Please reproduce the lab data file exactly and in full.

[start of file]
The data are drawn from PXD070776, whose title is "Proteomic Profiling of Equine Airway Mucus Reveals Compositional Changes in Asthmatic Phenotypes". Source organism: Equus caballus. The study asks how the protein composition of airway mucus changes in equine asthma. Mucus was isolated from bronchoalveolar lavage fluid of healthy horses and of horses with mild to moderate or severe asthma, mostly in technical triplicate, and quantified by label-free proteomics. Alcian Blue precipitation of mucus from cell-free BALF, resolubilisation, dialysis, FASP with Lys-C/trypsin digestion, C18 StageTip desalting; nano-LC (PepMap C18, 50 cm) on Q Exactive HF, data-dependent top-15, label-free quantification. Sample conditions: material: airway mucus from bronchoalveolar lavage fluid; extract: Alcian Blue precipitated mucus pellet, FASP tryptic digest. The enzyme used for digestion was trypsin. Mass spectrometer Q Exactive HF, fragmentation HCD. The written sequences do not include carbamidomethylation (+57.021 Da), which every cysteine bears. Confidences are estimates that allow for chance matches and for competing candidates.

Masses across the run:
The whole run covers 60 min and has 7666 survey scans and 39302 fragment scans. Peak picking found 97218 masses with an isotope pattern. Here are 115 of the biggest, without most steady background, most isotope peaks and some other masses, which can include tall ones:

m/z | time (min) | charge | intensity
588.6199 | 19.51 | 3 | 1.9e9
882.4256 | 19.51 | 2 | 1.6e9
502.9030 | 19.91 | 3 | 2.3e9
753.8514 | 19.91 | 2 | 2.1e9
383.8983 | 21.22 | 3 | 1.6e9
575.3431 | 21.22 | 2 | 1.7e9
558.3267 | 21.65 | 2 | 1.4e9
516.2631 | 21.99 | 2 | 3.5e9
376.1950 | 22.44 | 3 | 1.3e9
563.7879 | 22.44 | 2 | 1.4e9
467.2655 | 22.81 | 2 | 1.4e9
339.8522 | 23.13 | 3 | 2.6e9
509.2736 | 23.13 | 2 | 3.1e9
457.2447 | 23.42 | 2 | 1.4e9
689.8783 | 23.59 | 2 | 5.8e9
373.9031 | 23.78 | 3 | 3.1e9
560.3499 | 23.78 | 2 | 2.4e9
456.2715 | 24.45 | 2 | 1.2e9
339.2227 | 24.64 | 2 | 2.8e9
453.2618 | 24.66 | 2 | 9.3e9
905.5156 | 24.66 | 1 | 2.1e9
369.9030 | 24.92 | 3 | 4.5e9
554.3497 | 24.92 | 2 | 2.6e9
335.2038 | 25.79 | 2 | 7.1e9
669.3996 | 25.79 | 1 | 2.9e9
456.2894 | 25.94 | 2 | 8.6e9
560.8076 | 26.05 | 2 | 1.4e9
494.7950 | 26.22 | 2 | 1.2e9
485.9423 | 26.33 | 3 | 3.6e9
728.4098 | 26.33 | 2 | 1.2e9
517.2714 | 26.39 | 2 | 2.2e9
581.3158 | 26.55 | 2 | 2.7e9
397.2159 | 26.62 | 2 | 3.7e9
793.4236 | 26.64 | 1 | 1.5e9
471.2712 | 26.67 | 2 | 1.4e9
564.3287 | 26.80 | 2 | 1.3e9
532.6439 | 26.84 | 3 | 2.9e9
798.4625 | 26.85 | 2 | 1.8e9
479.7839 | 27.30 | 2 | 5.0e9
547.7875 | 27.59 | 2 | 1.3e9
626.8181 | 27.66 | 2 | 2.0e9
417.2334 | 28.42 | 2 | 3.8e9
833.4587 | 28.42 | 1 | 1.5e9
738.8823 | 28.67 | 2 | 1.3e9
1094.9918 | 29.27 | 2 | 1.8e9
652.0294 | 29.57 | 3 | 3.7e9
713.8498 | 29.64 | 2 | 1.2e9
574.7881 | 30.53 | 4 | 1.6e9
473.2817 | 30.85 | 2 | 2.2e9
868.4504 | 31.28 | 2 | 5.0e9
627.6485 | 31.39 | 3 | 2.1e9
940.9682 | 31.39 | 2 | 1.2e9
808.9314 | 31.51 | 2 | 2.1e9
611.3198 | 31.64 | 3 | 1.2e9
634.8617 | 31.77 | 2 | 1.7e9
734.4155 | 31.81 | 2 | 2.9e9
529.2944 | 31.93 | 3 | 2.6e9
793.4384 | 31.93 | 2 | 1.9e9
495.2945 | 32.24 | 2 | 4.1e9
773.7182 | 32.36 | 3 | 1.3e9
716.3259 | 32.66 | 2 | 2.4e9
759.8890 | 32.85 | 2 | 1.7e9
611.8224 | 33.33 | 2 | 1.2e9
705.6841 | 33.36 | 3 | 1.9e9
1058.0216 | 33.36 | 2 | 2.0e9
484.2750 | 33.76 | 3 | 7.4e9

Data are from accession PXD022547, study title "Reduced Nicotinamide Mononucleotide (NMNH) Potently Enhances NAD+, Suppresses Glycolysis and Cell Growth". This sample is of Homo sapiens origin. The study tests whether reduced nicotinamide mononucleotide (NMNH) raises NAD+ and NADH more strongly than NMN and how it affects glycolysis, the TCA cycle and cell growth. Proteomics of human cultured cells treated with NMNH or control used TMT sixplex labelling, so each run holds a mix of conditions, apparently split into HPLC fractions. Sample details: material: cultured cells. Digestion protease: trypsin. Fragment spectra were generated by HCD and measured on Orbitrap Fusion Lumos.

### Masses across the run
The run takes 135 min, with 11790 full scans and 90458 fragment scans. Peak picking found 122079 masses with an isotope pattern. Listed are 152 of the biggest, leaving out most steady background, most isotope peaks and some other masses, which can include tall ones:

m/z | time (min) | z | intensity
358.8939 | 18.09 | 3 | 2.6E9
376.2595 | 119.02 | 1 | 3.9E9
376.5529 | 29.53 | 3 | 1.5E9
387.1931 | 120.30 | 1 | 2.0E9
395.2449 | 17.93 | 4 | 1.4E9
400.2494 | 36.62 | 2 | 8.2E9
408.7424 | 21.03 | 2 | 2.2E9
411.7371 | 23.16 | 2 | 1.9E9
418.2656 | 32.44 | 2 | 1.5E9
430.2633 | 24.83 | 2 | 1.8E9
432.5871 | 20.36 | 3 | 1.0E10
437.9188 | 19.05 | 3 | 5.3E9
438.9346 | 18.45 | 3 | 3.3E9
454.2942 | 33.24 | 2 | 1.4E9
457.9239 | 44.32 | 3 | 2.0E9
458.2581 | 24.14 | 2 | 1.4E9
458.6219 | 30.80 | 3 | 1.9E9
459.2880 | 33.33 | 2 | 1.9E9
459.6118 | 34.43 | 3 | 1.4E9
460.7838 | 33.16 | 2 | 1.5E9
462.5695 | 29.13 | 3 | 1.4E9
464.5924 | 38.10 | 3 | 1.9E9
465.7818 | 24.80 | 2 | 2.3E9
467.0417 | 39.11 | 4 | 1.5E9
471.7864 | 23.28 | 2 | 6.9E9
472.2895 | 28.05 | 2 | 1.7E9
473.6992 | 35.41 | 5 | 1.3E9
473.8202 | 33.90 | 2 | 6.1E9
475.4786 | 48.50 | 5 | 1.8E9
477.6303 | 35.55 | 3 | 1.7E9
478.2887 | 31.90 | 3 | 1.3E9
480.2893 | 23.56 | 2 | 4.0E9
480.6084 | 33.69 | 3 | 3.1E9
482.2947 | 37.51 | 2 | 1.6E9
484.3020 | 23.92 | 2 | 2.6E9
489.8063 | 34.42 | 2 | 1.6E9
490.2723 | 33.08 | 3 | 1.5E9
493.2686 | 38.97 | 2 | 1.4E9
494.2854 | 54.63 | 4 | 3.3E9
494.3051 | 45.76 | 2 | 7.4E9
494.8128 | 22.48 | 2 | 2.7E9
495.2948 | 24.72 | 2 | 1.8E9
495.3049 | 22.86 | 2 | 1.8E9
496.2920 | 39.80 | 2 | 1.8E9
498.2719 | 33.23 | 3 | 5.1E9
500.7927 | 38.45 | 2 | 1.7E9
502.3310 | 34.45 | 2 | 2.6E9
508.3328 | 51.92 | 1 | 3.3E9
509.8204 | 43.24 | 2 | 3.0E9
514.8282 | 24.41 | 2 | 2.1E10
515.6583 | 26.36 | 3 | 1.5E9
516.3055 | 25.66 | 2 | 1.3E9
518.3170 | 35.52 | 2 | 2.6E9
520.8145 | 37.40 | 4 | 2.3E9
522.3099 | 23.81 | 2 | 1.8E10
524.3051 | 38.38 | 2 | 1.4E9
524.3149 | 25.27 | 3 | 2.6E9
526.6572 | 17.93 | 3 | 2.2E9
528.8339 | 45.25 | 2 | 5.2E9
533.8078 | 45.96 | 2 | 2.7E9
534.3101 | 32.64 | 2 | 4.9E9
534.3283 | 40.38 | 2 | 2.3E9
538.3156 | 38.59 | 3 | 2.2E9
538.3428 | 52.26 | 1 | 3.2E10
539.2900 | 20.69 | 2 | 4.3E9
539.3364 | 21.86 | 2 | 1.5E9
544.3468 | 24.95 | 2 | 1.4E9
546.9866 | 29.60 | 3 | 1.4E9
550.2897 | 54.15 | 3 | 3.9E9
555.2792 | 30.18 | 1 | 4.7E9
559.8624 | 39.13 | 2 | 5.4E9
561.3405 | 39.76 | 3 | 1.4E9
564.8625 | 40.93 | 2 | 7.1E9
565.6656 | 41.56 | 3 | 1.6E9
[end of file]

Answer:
The data are drawn from PXD070776, whose title is "Proteomic Profiling of Equine Airway Mucus Reveals Compositional Changes in Asthmatic Phenotypes". Source organism: Equus caballus. The study asks how the protein composition of airway mucus changes in equine asthma. Mucus was isolated from bronchoalveolar lavage fluid of healthy horses and of horses with mild to moderate or severe asthma, mostly in technical triplicate, and quantified by label-free proteomics. Alcian Blue precipitation of mucus from cell-free BALF, resolubilisation, dialysis, FASP with Lys-C/trypsin digestion, C18 StageTip desalting; nano-LC (PepMap C18, 50 cm) on Q Exactive HF, data-dependent top-15, label-free quantification. Sample conditions: material: airway mucus from bronchoalveolar lavage fluid; extract: Alcian Blue precipitated mucus pellet, FASP tryptic digest. The enzyme used for digestion was trypsin. Mass spectrometer Q Exactive HF, fragmentation HCD. The written sequences do not include carbamidomethylation (+57.021 Da), which every cysteine bears. Confidences are estimates that allow for chance matches and for competing candidates.

Masses across the run:
The whole run covers 60 min and has 7666 survey scans and 39302 fragment scans. Peak picking found 97218 masses with an isotope pattern. Here are 115 of the biggest, without most steady background, most isotope peaks and some other masses, which can include tall ones:

m/z | time (min) | charge | intensity
588.6199 | 19.51 | 3 | 1.9e9
882.4256 | 19.51 | 2 | 1.6e9
502.9030 | 19.91 | 3 | 2.3e9
753.8514 | 19.91 | 2 | 2.1e9
383.8983 | 21.22 | 3 | 1.6e9
575.3431 | 21.22 | 2 | 1.7e9
558.3267 | 21.65 | 2 | 1.4e9
516.2631 | 21.99 | 2 | 3.5e9
376.1950 | 22.44 | 3 | 1.3e9
563.7879 | 22.44 | 2 | 1.4e9
467.2655 | 22.81 | 2 | 1.4e9
339.8522 | 23.13 | 3 | 2.6e9
509.2736 | 23.13 | 2 | 3.1e9
457.2447 | 23.42 | 2 | 1.4e9
689.8783 | 23.59 | 2 | 5.8e9
373.9031 | 23.78 | 3 | 3.1e9
560.3499 | 23.78 | 2 | 2.4e9
456.2715 | 24.45 | 2 | 1.2e9
339.2227 | 24.64 | 2 | 2.8e9
453.2618 | 24.66 | 2 | 9.3e9
905.5156 | 24.66 | 1 | 2.1e9
369.9030 | 24.92 | 3 | 4.5e9
554.3497 | 24.92 | 2 | 2.6e9
335.2038 | 25.79 | 2 | 7.1e9
669.3996 | 25.79 | 1 | 2.9e9
456.2894 | 25.94 | 2 | 8.6e9
560.8076 | 26.05 | 2 | 1.4e9
494.7950 | 26.22 | 2 | 1.2e9
485.9423 | 26.33 | 3 | 3.6e9
728.4098 | 26.33 | 2 | 1.2e9
517.2714 | 26.39 | 2 | 2.2e9
581.3158 | 26.55 | 2 | 2.7e9
397.2159 | 26.62 | 2 | 3.7e9
793.4236 | 26.64 | 1 | 1.5e9
471.2712 | 26.67 | 2 | 1.4e9
564.3287 | 26.80 | 2 | 1.3e9
532.6439 | 26.84 | 3 | 2.9e9
798.4625 | 26.85 | 2 | 1.8e9
479.7839 | 27.30 | 2 | 5.0e9
547.7875 | 27.59 | 2 | 1.3e9
626.8181 | 27.66 | 2 | 2.0e9
417.2334 | 28.42 | 2 | 3.8e9
833.4587 | 28.42 | 1 | 1.5e9
738.8823 | 28.67 | 2 | 1.3e9
1094.9918 | 29.27 | 2 | 1.8e9
652.0294 | 29.57 | 3 | 3.7e9
713.8498 | 29.64 | 2 | 1.2e9
574.7881 | 30.53 | 4 | 1.6e9
473.2817 | 30.85 | 2 | 2.2e9
868.4504 | 31.28 | 2 | 5.0e9
627.6485 | 31.39 | 3 | 2.1e9
940.9682 | 31.39 | 2 | 1.2e9
808.9314 | 31.51 | 2 | 2.1e9
611.3198 | 31.64 | 3 | 1.2e9
634.8617 | 31.77 | 2 | 1.7e9
734.4155 | 31.81 | 2 | 2.9e9
529.2944 | 31.93 | 3 | 2.6e9
793.4384 | 31.93 | 2 | 1.9e9
495.2945 | 32.24 | 2 | 4.1e9
773.7182 | 32.36 | 3 | 1.3e9
716.3259 | 32.66 | 2 | 2.4e9
759.8890 | 32.85 | 2 | 1.7e9
611.8224 | 33.33 | 2 | 1.2e9
705.6841 | 33.36 | 3 | 1.9e9
1058.0216 | 33.36 | 2 | 2.0e9
484.2750 | 33.76 | 3 | 7.4e9

Data are from accession PXD022547, study title "Reduced Nicotinamide Mononucleotide (NMNH) Potently Enhances NAD+, Suppresses Glycolysis and Cell Growth". This sample is of Homo sapiens origin. The study tests whether reduced nicotinamide mononucleotide (NMNH) raises NAD+ and NADH more strongly than NMN and how it affects glycolysis, the TCA cycle and cell growth. Proteomics of human cultured cells treated with NMNH or control used TMT sixplex labelling, so each run holds a mix of conditions, apparently split into HPLC fractions. Sample details: material: cultured cells. Digestion protease: trypsin. Fragment spectra were generated by HCD and measured on Orbitrap Fusion Lumos.

### Masses across the run
The run takes 135 min, with 11790 full scans and 90458 fragment scans. Peak picking found 122079 masses with an isotope pattern. Listed are 152 of the biggest, leaving out most steady background, most isotope peaks and some other masses, which can include tall ones:

m/z | time (min) | z | intensity
358.8939 | 18.09 | 3 | 2.6E9
376.2595 | 119.02 | 1 | 3.9E9
376.5529 | 29.53 | 3 | 1.5E9
387.1931 | 120.30 | 1 | 2.0E9
395.2449 | 17.93 | 4 | 1.4E9
400.2494 | 36.62 | 2 | 8.2E9
408.7424 | 21.03 | 2 | 2.2E9
411.7371 | 23.16 | 2 | 1.9E9
418.2656 | 32.44 | 2 | 1.5E9
430.2633 | 24.83 | 2 | 1.8E9
432.5871 | 20.36 | 3 | 1.0E10
437.9188 | 19.05 | 3 | 5.3E9
438.9346 | 18.45 | 3 | 3.3E9
454.2942 | 33.24 | 2 | 1.4E9
457.9239 | 44.32 | 3 | 2.0E9
458.2581 | 24.14 | 2 | 1.4E9
458.6219 | 30.80 | 3 | 1.9E9
459.2880 | 33.33 | 2 | 1.9E9
459.6118 | 34.43 | 3 | 1.4E9
460.7838 | 33.16 | 2 | 1.5E9
462.5695 | 29.13 | 3 | 1.4E9
464.5924 | 38.10 | 3 | 1.9E9
465.7818 | 24.80 | 2 | 2.3E9
467.0417 | 39.11 | 4 | 1.5E9
471.7864 | 23.28 | 2 | 6.9E9
472.2895 | 28.05 | 2 | 1.7E9
473.6992 | 35.41 | 5 | 1.3E9
473.8202 | 33.90 | 2 | 6.1E9
475.4786 | 48.50 | 5 | 1.8E9
477.6303 | 35.55 | 3 | 1.7E9
478.2887 | 31.90 | 3 | 1.3E9
480.2893 | 23.56 | 2 | 4.0E9
480.6084 | 33.69 | 3 | 3.1E9
482.2947 | 37.51 | 2 | 1.6E9
484.3020 | 23.92 | 2 | 2.6E9
489.8063 | 34.42 | 2 | 1.6E9
490.2723 | 33.08 | 3 | 1.5E9
493.2686 | 38.97 | 2 | 1.4E9
494.2854 | 54.63 | 4 | 3.3E9
494.3051 | 45.76 | 2 | 7.4E9
494.8128 | 22.48 | 2 | 2.7E9
495.2948 | 24.72 | 2 | 1.8E9
495.3049 | 22.86 | 2 | 1.8E9
496.2920 | 39.80 | 2 | 1.8E9
498.2719 | 33.23 | 3 | 5.1E9
500.7927 | 38.45 | 2 | 1.7E9
502.3310 | 34.45 | 2 | 2.6E9
508.3328 | 51.92 | 1 | 3.3E9
509.8204 | 43.24 | 2 | 3.0E9
514.8282 | 24.41 | 2 | 2.1E10
515.6583 | 26.36 | 3 | 1.5E9
516.3055 | 25.66 | 2 | 1.3E9
518.3170 | 35.52 | 2 | 2.6E9
520.8145 | 37.40 | 4 | 2.3E9
522.3099 | 23.81 | 2 | 1.8E10
524.3051 | 38.38 | 2 | 1.4E9
524.3149 | 25.27 | 3 | 2.6E9
526.6572 | 17.93 | 3 | 2.2E9
528.8339 | 45.25 | 2 | 5.2E9
533.8078 | 45.96 | 2 | 2.7E9
534.3101 | 32.64 | 2 | 4.9E9
534.3283 | 40.38 | 2 | 2.3E9
538.3156 | 38.59 | 3 | 2.2E9
538.3428 | 52.26 | 1 | 3.2E10
539.2900 | 20.69 | 2 | 4.3E9
539.3364 | 21.86 | 2 | 1.5E9
544.3468 | 24.95 | 2 | 1.4E9
546.9866 | 29.60 | 3 | 1.4E9
550.2897 | 54.15 | 3 | 3.9E9
555.2792 | 30.18 | 1 | 4.7E9
559.8624 | 39.13 | 2 | 5.4E9
561.3405 | 39.76 | 3 | 1.4E9
564.8625 | 40.93 | 2 | 7.1E9
565.6656 | 41.56 | 3 | 1.6E9